Robotics education is gaining STEAM (pun intended) in classrooms across the nation, and for good reason–it’s engaging, hands-on, and students learn real-world concepts as they solve challenges.
And as K-12 robotics education grows, so do resources for teachers to strengthen their own robotics skills and transfer that knowledge to students.
If your K-12 robotics program is in its early stages, you may feel you don’t have enough resources to support the program as it progresses. If that’s the case, or if you’re simply looking for some new K-12 robotics resources, explore the following list to find something new to use in your classroom.
The eSchool News Robotics Guide is here! It features strategies to help you effectively integrate robotics into instruction, along with tips to find the right robotics resources to successfully teach key concepts. A new eSchool News Guide will launch each month–don’t miss a single one!
[Editor’s note: Many of these resources come from companies selling robots. We have not tested these robots, but the sites offer teaching tools, many of which are created by teachers, to help integrate robotics into your instruction.]
1. Seek out robotics professionals in your school community. Spread the word that you’re seeking to boost your K-12 robotics education and you want to bring in professionals with real-world robotics experiences. These professionals can help students connect what they learn in the classroom with what they can do in the real world.
2. The Arduino Project Hub features robotics teaching resources and project tutorials covering challenges such as a printing robot, a robotic arm, a robot controlled with a PlayStation controller, and a robot controlled by hand gestures.
3. Wonder Workshop, maker of Dot and Dash, offers robotics and coding curriculum for teachers, including lesson plans and individual activities. The standards-based curricular resources spark creativity and self-confidence while helping students develop lifelong skills and competencies.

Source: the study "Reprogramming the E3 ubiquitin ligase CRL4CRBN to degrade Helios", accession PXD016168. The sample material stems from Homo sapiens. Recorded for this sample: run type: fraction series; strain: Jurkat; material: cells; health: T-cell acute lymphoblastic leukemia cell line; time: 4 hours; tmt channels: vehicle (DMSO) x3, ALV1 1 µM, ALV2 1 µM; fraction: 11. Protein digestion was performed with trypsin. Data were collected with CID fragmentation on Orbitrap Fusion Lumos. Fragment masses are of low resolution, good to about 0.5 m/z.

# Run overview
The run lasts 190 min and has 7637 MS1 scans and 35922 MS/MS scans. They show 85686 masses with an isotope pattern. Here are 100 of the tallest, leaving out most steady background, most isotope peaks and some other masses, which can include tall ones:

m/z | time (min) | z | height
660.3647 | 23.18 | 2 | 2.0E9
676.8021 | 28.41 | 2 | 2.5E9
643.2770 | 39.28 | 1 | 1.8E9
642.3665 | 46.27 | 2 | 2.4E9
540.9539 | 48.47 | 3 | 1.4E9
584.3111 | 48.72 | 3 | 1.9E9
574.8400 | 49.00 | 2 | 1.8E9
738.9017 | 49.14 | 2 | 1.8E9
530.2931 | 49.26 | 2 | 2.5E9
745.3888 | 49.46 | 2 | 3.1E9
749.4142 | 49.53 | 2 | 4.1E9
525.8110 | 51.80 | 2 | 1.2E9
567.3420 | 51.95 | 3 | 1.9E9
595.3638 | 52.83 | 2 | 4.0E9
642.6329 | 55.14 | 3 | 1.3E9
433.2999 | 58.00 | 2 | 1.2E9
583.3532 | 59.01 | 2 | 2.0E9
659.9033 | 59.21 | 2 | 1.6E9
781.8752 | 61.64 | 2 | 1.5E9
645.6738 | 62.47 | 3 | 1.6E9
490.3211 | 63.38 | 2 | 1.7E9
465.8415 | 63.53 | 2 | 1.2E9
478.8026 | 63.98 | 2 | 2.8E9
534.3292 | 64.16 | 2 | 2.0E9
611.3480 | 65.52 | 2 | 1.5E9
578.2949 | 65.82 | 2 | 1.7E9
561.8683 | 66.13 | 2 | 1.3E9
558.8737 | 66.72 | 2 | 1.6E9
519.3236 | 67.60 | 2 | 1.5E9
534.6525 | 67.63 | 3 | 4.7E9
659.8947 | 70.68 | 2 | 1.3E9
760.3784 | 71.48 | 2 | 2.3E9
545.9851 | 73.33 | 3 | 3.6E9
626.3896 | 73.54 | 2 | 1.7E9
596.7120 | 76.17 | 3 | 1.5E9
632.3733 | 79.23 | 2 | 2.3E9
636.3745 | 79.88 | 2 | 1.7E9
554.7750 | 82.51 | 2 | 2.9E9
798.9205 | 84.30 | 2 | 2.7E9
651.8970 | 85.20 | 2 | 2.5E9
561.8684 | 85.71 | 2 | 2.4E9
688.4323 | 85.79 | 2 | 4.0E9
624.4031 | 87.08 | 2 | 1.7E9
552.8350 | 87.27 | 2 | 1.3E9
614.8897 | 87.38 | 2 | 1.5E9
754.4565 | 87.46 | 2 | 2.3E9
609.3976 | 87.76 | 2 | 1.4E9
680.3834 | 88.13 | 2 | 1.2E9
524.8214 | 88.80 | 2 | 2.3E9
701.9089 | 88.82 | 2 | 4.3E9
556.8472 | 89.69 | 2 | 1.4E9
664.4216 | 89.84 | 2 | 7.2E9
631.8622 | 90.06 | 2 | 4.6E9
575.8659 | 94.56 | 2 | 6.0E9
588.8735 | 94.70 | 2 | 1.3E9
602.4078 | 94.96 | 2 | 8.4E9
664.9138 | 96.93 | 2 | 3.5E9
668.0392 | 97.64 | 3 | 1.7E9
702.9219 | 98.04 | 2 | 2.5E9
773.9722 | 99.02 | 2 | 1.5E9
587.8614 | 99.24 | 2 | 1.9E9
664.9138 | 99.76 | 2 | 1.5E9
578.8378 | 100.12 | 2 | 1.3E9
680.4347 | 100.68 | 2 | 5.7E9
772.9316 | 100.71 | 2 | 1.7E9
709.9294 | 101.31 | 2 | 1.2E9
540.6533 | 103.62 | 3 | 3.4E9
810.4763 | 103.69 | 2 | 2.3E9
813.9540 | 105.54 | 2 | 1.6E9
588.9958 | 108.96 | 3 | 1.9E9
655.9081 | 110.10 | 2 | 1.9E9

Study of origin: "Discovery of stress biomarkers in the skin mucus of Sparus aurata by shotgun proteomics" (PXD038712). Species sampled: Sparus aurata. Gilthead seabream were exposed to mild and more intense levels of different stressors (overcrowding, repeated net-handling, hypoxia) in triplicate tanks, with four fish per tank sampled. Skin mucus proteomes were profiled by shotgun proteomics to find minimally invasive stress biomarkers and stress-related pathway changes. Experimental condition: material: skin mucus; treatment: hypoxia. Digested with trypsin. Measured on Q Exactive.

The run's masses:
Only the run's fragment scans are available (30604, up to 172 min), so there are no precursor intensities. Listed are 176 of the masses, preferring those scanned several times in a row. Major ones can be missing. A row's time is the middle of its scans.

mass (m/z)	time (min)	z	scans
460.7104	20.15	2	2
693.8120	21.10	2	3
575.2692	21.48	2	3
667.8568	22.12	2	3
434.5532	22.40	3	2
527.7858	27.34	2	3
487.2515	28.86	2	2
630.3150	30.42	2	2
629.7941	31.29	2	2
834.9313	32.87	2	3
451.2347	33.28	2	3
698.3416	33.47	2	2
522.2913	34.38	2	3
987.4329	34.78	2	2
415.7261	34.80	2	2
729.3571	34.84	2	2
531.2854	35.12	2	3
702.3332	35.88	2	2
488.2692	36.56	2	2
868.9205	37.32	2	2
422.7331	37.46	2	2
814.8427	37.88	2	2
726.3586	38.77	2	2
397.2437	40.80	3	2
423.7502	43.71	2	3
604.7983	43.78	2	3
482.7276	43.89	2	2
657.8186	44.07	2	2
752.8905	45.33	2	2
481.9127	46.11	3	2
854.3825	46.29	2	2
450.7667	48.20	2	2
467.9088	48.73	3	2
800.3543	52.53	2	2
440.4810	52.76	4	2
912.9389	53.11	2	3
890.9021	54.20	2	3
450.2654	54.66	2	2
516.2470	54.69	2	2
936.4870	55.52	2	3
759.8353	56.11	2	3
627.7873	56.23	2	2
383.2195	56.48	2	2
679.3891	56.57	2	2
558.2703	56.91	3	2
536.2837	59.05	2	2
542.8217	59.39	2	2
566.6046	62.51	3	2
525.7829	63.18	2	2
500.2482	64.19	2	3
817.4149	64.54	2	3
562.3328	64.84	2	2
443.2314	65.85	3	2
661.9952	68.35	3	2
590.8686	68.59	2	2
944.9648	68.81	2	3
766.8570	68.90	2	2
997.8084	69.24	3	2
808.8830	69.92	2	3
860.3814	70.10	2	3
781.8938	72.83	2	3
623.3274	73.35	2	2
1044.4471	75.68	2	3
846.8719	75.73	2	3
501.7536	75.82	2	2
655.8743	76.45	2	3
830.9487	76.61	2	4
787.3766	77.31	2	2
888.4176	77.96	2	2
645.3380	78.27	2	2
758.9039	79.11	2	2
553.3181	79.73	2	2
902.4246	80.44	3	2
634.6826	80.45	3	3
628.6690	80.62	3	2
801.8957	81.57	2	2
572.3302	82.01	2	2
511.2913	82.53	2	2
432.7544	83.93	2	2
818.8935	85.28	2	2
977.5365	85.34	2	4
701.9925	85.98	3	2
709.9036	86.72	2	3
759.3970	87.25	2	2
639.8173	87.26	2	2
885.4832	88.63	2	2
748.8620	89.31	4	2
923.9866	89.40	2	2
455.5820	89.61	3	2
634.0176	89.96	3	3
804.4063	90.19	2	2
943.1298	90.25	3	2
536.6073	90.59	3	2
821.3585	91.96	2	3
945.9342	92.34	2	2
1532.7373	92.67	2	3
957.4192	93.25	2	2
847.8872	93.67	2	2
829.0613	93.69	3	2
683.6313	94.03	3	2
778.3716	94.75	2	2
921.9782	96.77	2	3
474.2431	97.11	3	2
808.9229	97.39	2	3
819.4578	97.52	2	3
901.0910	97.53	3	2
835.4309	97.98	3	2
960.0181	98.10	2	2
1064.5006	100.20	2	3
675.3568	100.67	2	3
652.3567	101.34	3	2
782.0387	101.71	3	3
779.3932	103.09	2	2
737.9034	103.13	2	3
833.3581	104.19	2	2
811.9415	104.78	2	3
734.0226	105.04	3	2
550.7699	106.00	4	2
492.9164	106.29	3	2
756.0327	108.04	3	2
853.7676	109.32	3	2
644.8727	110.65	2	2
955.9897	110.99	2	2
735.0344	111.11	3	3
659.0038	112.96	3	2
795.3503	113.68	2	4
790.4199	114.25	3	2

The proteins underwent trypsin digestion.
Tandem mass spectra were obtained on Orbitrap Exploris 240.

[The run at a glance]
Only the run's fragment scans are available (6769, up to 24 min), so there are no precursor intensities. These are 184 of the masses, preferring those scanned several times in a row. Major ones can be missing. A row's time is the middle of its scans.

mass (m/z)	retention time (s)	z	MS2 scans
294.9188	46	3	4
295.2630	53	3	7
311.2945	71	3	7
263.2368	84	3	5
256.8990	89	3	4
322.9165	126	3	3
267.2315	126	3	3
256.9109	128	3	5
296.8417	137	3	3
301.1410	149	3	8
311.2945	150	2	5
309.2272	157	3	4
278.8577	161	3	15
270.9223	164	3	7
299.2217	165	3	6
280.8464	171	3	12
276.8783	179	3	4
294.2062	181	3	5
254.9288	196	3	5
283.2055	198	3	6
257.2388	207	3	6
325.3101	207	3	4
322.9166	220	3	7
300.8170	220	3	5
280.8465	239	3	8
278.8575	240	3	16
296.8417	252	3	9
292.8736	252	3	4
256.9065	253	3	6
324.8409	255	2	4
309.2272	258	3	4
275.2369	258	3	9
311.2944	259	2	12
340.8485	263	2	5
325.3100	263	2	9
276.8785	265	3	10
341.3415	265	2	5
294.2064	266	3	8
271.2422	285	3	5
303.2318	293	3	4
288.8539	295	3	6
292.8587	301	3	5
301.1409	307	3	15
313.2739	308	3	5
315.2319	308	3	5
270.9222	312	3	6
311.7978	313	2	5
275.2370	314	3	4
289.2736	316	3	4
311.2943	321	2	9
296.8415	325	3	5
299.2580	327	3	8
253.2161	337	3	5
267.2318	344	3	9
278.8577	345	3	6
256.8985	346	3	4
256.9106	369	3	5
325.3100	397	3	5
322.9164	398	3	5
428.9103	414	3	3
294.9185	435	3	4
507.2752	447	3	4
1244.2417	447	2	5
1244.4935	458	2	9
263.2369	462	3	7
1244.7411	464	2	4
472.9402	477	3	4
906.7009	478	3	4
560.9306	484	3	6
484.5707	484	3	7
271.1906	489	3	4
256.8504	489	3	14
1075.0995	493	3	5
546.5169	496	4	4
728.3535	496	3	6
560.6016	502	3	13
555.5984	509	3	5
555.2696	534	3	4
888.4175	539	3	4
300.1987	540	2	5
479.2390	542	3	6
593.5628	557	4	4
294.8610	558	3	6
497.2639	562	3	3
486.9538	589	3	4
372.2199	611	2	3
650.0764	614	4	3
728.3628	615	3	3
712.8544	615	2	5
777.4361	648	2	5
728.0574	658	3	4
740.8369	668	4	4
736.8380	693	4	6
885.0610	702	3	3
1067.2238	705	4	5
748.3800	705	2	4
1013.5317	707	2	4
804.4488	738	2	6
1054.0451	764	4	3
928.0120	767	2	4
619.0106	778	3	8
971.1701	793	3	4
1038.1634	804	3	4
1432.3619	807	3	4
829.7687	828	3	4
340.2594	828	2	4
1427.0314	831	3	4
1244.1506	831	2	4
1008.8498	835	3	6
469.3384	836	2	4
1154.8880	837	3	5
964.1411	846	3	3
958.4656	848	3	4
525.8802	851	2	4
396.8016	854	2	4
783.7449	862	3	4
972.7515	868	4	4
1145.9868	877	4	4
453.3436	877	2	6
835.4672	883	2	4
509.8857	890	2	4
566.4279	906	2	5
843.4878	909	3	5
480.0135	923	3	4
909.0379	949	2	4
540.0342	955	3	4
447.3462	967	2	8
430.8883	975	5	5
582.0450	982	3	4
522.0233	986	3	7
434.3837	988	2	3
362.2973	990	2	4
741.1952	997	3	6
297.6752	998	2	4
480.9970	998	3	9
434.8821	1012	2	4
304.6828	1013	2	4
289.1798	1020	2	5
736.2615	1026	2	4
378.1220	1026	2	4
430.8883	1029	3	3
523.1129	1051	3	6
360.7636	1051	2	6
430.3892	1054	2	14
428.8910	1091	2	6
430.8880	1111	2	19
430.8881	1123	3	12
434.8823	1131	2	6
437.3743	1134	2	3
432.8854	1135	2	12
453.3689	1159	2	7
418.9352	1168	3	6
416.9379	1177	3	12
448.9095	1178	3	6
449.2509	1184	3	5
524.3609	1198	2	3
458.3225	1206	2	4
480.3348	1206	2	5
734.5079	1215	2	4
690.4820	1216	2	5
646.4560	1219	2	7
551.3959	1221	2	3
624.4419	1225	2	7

4. If you’re using LEGO Mindstorms, browse these lessons, which range from beginning to advanced, for fun and engaging ideas for robotics lessons such as a breakdancing figure, a sorting machine, and a speed control system.
5. The mission of FIRST is to inspire young people to be science and technology leaders and innovators, by engaging them in exciting mentor-based programs that build science, engineering, and technology skills, that inspire innovation, and that foster well-rounded life capabilities including self-confidence, communication, and leadership. Engage kids in kindergarten through high school in exciting, mentor-based, research and robotics programs that help them become science and technology leaders, as well as well-rounded contributors to society.
6. Carnegie Mellon University’s Robotics Academy develops tools to make it easier for teachers to implement robotics curriculum into today’s classrooms. The research-based curriculum aligns with standards and focuses on developing 21st-century skill sets in students. The Robotics Academy creates easy-to-use Robotics Education Curriculum that allows students to go from having no robotics experience to programming advanced behaviors.
7. Got robots or physical computing kits? Use them with activities from Code.org and make a tangible Hour of Code for students of any age. Some activities even offer a simulator so you can get started without any hardware.
8. Khan Academy, which provides free lessons to anyone interested in learning, offers LEGO robotics education lessons including programming basics, a light guitar, and an ant bot.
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